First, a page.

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N.F. v. A.S.

Court of Appeals of Texas, Fifth District, Dallas

August 2, 2017

N.F., Appellant
v.
A.S., Appellee

         On Appeal from the 116th Judicial District Court Dallas County, Texas Trial Court Cause No. DC-14-01188

          Before Justices Bridges, Lang-Miers, and Evans Opinion by Justice Evans

          MEMORANDUM OPINION

          DAVID EVANS JUSTICE

         N.F. appeals from a final judgment rendered after a jury trial on A.S.'s personal injury lawsuit against him. In two issues, N.F. challenges the legal and factual sufficiency of the evidence supporting causation and future medical expenses. In a third issue, N.F. contends the trial court erred in refusing to strike a portion of A.S.'s expert's causation testimony. For the reasons that follow, we affirm the trial court's judgment.

         BACKGROUND

         A.S. sued N.F. alleging he infected her with genital herpes. The evidence at trial revealed the following facts. A.S. and N.F. met through a dating website in January 2012. Although N.F. testified he told A.S. in January that he had genital herpes and could give her a sexually transmitted disease, she denied that N.F. told her he was infected with an STD. On April 29, 2012 they had sexual intercourse for the first time. Both parties agree that although the two discussed using a condom, no condom was used. A.S. testified the intercourse was painful because N.F. proceeded too quickly and she had not had intercourse in a long time. In his testimony, N.F. confirmed A.S. told him immediately before their first sexual encounter, "I haven't done this for five years." The next day, the two had intercourse in the morning and then again that evening. A.S. testified that N.F. was her sixth sexual partner. She admitted however, that she had had unprotected sex with at least one of these prior partners.

         On May 5, A.S. texted N.F. stating she had been sick all week and was having "severe burning and pain" in her genital area. She also indicated to N.F. that she took some old antibiotics "a couple of days ago" but they were not working. She then went to N.F.'s home where she asked him to examine her indicating to him that she felt like she had a small cut. When A.S.'s symptoms did not resolve, N.F. arranged for A.S. to see a gynecologist on May 11. The culture performed on May 11 revealed that A.S. did not have a bacterial infection, but had herpes. On May 17, A.S. had a blood test confirming that she had Herpes Simplex Virus-2 (HSV-2). The blood test showed elevated levels of two HSV-2 antibodies, IgM and ImM.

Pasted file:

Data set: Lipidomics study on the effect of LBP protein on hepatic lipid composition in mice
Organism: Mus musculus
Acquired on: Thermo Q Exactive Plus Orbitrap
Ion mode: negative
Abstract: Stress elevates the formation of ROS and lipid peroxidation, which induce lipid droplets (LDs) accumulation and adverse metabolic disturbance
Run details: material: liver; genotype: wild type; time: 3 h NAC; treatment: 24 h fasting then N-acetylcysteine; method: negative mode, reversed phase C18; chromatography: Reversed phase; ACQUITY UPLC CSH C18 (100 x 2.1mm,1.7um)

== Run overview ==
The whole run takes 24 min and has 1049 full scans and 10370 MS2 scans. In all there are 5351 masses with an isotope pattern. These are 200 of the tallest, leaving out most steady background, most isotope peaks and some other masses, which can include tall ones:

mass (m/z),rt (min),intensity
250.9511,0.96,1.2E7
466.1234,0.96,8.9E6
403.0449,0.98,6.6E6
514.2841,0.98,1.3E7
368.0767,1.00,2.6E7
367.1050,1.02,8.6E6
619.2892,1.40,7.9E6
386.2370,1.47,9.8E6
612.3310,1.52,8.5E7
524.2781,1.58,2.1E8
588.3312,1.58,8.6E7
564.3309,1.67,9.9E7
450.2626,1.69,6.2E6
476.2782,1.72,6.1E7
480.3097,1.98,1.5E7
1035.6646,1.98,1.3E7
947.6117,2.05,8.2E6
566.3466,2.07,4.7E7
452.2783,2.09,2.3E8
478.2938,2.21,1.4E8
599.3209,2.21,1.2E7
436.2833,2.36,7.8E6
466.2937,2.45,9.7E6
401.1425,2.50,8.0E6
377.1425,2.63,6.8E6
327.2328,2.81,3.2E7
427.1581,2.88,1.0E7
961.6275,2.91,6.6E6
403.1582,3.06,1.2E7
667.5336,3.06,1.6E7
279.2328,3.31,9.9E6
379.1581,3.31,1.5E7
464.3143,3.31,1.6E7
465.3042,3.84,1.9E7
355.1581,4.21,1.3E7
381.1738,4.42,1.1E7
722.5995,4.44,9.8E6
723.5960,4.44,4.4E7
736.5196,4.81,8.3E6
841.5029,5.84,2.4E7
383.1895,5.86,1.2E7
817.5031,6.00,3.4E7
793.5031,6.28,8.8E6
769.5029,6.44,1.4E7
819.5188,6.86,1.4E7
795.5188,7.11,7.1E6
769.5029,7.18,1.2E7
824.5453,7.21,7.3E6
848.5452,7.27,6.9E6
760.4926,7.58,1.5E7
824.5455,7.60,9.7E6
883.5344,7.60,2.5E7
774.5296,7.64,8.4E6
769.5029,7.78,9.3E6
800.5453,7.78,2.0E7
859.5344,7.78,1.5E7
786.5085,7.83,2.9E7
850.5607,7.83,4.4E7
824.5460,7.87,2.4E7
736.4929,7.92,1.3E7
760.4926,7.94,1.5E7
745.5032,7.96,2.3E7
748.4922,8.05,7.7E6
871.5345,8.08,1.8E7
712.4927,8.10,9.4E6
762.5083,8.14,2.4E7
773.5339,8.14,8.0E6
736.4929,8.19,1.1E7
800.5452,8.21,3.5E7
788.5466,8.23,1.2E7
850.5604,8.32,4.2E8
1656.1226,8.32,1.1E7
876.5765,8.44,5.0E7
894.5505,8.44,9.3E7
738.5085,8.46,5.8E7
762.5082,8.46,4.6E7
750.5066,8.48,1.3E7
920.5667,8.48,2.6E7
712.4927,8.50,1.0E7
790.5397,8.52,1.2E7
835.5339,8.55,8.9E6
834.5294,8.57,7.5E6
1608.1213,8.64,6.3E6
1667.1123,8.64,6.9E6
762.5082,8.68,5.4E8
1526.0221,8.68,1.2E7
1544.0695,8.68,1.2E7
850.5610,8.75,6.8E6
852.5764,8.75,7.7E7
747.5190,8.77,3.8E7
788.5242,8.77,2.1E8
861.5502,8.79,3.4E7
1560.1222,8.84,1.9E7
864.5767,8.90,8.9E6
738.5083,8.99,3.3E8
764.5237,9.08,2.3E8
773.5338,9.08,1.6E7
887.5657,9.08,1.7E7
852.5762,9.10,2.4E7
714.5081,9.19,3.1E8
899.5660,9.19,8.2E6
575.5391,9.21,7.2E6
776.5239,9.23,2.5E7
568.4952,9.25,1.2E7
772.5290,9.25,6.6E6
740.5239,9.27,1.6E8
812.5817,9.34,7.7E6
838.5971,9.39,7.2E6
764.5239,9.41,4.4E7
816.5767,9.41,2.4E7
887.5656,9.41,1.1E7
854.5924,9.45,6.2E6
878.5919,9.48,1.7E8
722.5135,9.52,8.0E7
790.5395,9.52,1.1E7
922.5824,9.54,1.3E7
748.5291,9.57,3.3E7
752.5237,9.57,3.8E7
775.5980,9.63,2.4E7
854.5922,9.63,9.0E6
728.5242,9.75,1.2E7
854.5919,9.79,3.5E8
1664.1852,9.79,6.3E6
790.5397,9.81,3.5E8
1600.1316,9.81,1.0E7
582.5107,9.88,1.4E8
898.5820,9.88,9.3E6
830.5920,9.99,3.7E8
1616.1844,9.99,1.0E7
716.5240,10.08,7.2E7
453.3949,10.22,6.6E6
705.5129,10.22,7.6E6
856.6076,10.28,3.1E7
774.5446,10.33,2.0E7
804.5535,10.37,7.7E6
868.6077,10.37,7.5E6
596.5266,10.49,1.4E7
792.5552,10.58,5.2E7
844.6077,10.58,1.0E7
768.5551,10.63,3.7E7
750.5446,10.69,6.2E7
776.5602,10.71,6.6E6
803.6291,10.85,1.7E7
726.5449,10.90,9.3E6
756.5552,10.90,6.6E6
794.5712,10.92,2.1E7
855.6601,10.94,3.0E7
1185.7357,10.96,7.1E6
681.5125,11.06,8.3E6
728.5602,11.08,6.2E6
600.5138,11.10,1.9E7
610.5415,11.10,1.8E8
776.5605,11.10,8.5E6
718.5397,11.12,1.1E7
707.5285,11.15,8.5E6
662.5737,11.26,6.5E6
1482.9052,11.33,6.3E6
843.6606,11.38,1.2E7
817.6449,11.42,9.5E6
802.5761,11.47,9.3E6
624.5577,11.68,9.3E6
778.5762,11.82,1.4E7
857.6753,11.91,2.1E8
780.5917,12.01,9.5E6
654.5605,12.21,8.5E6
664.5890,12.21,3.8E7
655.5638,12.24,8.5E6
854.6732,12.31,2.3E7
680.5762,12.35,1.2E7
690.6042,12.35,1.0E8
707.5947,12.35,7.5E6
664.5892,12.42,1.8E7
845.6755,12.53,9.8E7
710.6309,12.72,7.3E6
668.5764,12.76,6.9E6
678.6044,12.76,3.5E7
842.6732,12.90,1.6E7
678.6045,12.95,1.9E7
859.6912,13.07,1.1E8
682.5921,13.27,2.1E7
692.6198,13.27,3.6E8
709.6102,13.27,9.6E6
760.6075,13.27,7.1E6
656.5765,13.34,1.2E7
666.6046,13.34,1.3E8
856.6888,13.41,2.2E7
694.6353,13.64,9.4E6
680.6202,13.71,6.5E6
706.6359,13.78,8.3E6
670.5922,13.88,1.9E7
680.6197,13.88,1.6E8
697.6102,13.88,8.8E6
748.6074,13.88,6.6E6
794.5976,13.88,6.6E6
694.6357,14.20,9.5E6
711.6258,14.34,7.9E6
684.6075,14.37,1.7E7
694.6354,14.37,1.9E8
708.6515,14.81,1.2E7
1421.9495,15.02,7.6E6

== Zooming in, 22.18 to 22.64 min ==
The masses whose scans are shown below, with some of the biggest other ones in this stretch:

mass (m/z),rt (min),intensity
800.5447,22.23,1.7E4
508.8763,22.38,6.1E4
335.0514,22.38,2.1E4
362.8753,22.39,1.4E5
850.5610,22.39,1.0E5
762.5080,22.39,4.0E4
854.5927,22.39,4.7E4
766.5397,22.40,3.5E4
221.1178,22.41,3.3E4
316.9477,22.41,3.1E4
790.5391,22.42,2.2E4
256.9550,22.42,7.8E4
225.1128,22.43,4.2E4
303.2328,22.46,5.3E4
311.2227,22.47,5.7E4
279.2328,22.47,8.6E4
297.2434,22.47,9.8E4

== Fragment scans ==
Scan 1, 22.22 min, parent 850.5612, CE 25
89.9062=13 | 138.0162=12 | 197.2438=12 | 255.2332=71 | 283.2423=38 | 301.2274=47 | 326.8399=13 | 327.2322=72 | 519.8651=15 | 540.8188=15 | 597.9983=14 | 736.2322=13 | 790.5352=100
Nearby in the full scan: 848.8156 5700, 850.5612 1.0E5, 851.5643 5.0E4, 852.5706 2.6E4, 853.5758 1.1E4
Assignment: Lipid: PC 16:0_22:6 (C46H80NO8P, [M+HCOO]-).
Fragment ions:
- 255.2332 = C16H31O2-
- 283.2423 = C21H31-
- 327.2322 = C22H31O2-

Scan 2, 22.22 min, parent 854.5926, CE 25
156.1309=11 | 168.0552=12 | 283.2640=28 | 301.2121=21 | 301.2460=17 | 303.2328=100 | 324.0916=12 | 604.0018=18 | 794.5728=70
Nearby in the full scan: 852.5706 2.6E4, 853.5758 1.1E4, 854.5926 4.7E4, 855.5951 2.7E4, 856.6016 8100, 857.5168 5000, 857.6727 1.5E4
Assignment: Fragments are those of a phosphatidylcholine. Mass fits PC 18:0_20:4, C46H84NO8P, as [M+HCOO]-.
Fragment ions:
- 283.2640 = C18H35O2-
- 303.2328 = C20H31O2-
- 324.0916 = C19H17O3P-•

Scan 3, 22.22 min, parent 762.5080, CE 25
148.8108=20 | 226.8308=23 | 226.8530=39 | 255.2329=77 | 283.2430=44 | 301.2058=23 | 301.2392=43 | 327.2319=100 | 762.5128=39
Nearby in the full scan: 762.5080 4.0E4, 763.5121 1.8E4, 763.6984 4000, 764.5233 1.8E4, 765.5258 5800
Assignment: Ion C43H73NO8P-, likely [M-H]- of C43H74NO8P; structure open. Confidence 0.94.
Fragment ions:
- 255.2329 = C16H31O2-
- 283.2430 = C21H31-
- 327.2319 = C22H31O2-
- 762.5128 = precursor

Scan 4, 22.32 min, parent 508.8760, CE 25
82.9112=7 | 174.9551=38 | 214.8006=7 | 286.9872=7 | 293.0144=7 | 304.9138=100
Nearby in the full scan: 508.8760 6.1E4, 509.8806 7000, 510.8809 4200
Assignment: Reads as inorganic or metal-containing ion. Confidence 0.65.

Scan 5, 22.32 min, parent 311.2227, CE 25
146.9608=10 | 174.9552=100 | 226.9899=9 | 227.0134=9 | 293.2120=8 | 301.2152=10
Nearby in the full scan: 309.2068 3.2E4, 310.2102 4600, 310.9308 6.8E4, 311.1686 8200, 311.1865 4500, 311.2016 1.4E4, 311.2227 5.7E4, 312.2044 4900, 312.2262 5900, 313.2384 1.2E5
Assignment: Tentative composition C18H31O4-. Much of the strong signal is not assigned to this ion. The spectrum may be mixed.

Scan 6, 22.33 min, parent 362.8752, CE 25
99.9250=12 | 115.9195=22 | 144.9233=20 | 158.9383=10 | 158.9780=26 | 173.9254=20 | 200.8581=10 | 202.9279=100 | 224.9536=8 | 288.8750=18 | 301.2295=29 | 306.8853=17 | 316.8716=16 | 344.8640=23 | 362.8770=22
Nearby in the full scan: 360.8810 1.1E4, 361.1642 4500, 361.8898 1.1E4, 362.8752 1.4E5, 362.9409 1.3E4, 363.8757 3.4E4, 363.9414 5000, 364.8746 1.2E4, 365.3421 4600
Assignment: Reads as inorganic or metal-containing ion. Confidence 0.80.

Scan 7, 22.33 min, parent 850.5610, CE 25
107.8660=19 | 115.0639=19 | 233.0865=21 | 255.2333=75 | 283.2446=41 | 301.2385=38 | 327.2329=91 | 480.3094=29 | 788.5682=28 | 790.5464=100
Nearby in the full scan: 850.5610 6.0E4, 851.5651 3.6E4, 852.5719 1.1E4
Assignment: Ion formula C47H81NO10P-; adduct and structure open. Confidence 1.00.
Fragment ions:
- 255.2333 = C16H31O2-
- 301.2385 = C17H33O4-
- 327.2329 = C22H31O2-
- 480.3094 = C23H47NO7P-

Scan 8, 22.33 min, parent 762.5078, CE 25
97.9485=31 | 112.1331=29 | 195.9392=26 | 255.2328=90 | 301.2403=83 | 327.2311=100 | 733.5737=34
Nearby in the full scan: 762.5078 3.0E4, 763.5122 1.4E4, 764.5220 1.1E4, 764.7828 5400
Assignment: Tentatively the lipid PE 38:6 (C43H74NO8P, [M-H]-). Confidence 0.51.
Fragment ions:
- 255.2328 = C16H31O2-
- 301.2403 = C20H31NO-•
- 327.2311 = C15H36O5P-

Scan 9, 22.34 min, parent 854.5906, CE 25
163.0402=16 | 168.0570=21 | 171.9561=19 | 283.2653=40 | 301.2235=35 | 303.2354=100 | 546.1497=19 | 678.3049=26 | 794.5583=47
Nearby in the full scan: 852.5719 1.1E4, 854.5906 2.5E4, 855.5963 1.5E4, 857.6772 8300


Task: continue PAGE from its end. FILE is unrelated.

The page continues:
According to A.S., although she was upset at N.F. for giving her herpes, their relationship continued until N.F. ended it shortly after Labor Day 2012. However, A.S. continued to contact N.F. until sometime in April 2013. She filed this lawsuit in February 2014, as a counterclaim to N.F.'s suit to recover certain items in A.S.'s possession. After N.F. nonsuited his claims, the trial court re-aligned the parties to name A.S. as the plaintiff and N.F as the defendant. The matter was tried before a jury. At the conclusion of the trial, the jury returned a verdict in favor of A.S. The trial court rendered judgment in accordance with the jury's verdict awarding A.S. $1, 440, 661.38 plus post-judgment interest.[1] N.F. filed this appeal.